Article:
Northeastern Section - 54th Annual Meeting - 2019

Paper No. 22-1
Presentation Time: 8:00 AM


JOHNSON, Scott E.1, SONG, Won Joon1, COOK, Alden C.2, GERBI, Christopher C.3, VEL, Senthil S.2 and SONG, Bo Ra1, (1)School of Earth and Climate Sciences, University of Maine, Orono, ME 04469, (2)Department of Mechanical Engineering, University of Maine, Orono, ME 04469, (3)University of Maine, Orono, ME 04469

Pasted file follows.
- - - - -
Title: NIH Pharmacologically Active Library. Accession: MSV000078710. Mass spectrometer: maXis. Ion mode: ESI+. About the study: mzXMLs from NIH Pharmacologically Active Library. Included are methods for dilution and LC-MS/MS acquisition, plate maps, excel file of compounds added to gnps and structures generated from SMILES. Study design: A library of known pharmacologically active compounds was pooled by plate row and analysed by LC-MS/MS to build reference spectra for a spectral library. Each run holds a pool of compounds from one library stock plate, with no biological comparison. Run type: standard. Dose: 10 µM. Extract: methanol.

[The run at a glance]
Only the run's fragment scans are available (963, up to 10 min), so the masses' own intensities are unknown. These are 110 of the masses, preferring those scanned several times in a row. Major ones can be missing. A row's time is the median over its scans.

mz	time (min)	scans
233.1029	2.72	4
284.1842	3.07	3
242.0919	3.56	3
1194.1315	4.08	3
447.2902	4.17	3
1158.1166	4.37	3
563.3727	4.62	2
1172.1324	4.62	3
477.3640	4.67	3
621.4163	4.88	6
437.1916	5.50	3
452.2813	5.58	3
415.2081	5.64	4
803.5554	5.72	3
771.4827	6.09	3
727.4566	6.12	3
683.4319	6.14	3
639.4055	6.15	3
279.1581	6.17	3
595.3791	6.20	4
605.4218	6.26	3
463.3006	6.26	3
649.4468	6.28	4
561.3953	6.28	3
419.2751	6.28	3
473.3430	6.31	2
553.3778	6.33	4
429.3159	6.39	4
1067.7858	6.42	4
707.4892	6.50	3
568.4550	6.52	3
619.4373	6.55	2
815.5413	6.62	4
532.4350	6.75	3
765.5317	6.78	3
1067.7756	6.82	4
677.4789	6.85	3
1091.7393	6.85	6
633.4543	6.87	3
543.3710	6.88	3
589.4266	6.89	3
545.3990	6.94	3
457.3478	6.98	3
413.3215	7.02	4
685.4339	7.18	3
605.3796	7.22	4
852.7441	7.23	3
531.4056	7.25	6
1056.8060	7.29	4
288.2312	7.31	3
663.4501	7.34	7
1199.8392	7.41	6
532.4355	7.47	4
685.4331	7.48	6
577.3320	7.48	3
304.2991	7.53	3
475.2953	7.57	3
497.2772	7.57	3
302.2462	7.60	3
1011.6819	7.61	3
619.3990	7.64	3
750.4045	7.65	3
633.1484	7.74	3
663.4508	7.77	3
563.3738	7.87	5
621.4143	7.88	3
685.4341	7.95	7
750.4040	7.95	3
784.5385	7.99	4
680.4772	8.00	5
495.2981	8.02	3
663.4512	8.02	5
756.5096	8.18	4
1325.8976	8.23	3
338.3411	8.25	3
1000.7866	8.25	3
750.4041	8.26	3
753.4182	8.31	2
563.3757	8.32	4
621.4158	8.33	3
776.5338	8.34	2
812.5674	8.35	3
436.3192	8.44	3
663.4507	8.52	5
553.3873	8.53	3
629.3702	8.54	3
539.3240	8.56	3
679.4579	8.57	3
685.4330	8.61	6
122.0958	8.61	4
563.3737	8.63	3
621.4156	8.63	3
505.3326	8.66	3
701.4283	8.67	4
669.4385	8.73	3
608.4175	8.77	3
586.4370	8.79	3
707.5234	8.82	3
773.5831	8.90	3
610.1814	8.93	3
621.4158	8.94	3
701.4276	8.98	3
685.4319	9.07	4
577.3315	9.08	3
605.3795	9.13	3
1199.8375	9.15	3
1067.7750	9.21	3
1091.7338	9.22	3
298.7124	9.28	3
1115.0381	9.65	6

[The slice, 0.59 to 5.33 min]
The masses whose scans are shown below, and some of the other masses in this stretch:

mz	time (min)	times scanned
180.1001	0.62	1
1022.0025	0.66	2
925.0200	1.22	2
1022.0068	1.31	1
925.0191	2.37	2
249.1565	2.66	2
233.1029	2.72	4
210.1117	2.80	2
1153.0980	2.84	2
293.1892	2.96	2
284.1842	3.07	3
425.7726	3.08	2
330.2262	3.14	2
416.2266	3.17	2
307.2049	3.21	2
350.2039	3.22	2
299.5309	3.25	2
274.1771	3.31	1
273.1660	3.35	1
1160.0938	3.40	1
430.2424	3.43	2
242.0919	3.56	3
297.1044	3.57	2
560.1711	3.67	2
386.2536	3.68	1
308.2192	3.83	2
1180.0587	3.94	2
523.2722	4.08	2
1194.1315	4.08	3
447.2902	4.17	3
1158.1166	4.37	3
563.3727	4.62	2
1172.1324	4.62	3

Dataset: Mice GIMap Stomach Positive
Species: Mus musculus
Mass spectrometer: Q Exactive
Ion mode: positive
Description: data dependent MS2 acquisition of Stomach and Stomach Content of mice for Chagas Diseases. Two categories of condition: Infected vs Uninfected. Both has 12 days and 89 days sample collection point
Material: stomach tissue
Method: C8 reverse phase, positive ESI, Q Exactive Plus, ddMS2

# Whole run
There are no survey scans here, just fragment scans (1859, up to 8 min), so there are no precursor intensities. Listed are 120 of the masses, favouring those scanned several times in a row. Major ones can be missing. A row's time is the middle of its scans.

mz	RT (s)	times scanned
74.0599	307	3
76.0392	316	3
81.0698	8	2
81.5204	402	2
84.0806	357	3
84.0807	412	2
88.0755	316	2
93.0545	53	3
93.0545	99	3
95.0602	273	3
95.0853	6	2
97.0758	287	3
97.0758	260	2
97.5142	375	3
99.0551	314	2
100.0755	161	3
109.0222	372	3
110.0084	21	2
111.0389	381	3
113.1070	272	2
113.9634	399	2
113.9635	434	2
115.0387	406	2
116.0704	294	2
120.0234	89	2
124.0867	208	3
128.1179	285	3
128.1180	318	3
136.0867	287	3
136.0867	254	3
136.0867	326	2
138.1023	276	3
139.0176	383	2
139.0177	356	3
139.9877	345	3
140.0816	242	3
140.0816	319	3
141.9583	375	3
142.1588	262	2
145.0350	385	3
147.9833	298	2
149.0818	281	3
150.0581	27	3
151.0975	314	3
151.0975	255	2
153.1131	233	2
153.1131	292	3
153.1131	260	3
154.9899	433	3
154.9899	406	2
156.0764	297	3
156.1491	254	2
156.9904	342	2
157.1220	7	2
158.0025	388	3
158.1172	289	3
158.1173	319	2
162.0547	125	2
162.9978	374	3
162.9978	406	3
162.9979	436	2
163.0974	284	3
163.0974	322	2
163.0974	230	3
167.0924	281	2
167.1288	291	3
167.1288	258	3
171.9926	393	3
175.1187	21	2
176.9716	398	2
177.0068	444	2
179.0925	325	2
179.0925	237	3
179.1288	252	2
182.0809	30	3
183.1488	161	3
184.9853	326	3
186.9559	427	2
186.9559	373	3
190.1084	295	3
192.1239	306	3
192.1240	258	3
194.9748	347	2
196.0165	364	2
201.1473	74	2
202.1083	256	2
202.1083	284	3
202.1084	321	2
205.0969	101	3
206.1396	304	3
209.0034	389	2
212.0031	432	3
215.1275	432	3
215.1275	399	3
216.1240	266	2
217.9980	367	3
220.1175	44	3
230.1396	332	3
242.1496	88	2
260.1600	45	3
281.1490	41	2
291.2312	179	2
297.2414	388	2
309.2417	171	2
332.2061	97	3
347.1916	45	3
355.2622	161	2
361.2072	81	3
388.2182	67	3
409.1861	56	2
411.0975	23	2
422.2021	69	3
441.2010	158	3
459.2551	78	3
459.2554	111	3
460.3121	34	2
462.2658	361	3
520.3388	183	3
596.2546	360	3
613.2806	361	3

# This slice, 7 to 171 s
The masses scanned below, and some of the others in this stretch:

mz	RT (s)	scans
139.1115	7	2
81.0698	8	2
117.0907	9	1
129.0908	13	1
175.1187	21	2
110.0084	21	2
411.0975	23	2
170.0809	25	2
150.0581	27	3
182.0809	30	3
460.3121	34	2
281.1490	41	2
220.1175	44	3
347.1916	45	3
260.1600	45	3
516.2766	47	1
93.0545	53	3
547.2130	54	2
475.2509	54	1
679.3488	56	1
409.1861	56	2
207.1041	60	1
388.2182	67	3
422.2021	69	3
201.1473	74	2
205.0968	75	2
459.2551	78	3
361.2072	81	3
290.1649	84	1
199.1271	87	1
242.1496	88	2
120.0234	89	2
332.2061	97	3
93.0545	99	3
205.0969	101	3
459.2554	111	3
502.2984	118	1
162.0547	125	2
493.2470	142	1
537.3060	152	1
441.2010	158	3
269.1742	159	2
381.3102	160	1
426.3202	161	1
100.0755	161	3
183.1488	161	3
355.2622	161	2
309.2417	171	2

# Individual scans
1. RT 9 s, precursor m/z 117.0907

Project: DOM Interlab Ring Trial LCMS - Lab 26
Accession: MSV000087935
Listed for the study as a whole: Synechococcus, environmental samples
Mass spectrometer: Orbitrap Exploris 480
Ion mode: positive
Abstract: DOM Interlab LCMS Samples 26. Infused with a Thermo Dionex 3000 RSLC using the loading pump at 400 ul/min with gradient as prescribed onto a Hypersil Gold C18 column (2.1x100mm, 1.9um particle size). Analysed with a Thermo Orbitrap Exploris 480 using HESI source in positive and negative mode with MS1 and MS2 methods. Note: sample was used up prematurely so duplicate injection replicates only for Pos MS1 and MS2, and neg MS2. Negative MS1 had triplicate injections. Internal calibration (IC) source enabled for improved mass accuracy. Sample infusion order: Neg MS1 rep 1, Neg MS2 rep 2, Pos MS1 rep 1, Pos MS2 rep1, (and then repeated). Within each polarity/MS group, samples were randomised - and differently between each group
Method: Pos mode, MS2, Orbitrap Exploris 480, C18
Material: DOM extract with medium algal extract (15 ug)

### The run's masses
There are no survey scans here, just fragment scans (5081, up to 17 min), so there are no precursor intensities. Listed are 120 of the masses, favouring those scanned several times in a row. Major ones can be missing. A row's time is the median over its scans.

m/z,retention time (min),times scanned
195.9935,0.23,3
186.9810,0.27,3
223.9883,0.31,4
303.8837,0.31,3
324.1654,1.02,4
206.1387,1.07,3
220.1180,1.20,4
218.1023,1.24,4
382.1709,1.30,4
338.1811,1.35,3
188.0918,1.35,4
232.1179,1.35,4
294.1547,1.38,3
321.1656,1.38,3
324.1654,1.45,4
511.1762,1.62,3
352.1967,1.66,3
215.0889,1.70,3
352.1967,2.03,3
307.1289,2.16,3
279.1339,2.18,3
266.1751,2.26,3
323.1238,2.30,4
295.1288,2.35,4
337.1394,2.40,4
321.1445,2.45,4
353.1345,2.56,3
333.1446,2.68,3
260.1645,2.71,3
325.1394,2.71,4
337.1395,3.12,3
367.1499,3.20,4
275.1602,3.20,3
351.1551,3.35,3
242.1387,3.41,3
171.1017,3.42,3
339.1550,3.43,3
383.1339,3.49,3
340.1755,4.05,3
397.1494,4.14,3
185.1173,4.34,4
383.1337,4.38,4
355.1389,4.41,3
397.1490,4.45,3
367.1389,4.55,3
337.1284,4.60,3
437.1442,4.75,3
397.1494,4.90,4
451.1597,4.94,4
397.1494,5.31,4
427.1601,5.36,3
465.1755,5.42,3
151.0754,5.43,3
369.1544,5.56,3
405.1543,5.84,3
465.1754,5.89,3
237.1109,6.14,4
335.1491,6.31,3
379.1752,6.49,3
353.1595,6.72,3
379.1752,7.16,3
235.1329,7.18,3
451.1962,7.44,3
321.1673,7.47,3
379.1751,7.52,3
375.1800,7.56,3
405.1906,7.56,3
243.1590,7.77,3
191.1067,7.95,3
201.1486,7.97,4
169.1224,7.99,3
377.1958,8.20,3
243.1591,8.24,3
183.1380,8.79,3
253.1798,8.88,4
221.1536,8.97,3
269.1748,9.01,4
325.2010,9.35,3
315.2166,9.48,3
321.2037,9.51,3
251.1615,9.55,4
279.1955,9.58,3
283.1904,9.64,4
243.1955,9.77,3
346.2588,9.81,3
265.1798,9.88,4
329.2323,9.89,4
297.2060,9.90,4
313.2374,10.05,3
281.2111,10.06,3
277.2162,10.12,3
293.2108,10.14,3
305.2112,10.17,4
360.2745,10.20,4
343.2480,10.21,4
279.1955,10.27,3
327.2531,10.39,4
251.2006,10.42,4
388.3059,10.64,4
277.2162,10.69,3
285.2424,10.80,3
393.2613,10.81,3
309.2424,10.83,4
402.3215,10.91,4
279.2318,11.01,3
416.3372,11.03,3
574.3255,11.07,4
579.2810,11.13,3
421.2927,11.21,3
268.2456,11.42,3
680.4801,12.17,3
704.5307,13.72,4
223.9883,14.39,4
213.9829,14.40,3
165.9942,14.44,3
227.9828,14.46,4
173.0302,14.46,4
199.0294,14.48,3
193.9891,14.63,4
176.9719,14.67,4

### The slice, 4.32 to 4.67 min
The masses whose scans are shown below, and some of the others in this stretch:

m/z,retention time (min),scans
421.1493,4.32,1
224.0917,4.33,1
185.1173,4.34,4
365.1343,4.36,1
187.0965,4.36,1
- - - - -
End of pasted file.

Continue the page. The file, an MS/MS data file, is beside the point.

During the deformation of polycrystalline rocks, individual minerals tend to change their shapes and orientations resulting in planar and linear fabrics. It has long been known that these fabrics can be related to the bulk deformation kinematics, but much less attention has been given to the underlying drivers of fabric formation and evolution. Here we explore the idea that elastic stresses are ultimately responsible for much of the change, driving a variety of physical and chemical processes that work to reduce the local and bulk elastic strain energy density. In rocks, the important minerals involved in fabric development (e.g., quartz, feldspar, micas) possess anisotropic properties such as fracture toughness, thermal expansion, thermal conductivity, and elastic stiffness. When subjected to a macroscale load (e.g., thermal, fluid, topographic, tectonic), each grain in the polycrystalline volume responds elastically by changing its dimensions by different amounts in different directions. Owing to the GPa-level stiffness-tensor components of these minerals, the interactions of the different grains lead to very large peaks and troughs in the local elastic stresses and strains. An important point about the elastic stresses is that they are instantaneous, and while their grain-scale magnitudes can be reduced by brittle, viscous, or chemical processes, they can never be fully dissipated owing to the interactions of the individual anisotropic grains. In this presentation we explore how changes in mineralogy, grain shape, and shape/crystallographic preferred orientations affect the magnitudes and distributions of the local elastic stresses and strain energy densities, and bulk elastic properties of the rock. We speculate that this is the fundamental cause of rock fabric development, driving mineral distributions, microfractures, reactions and viscous flow.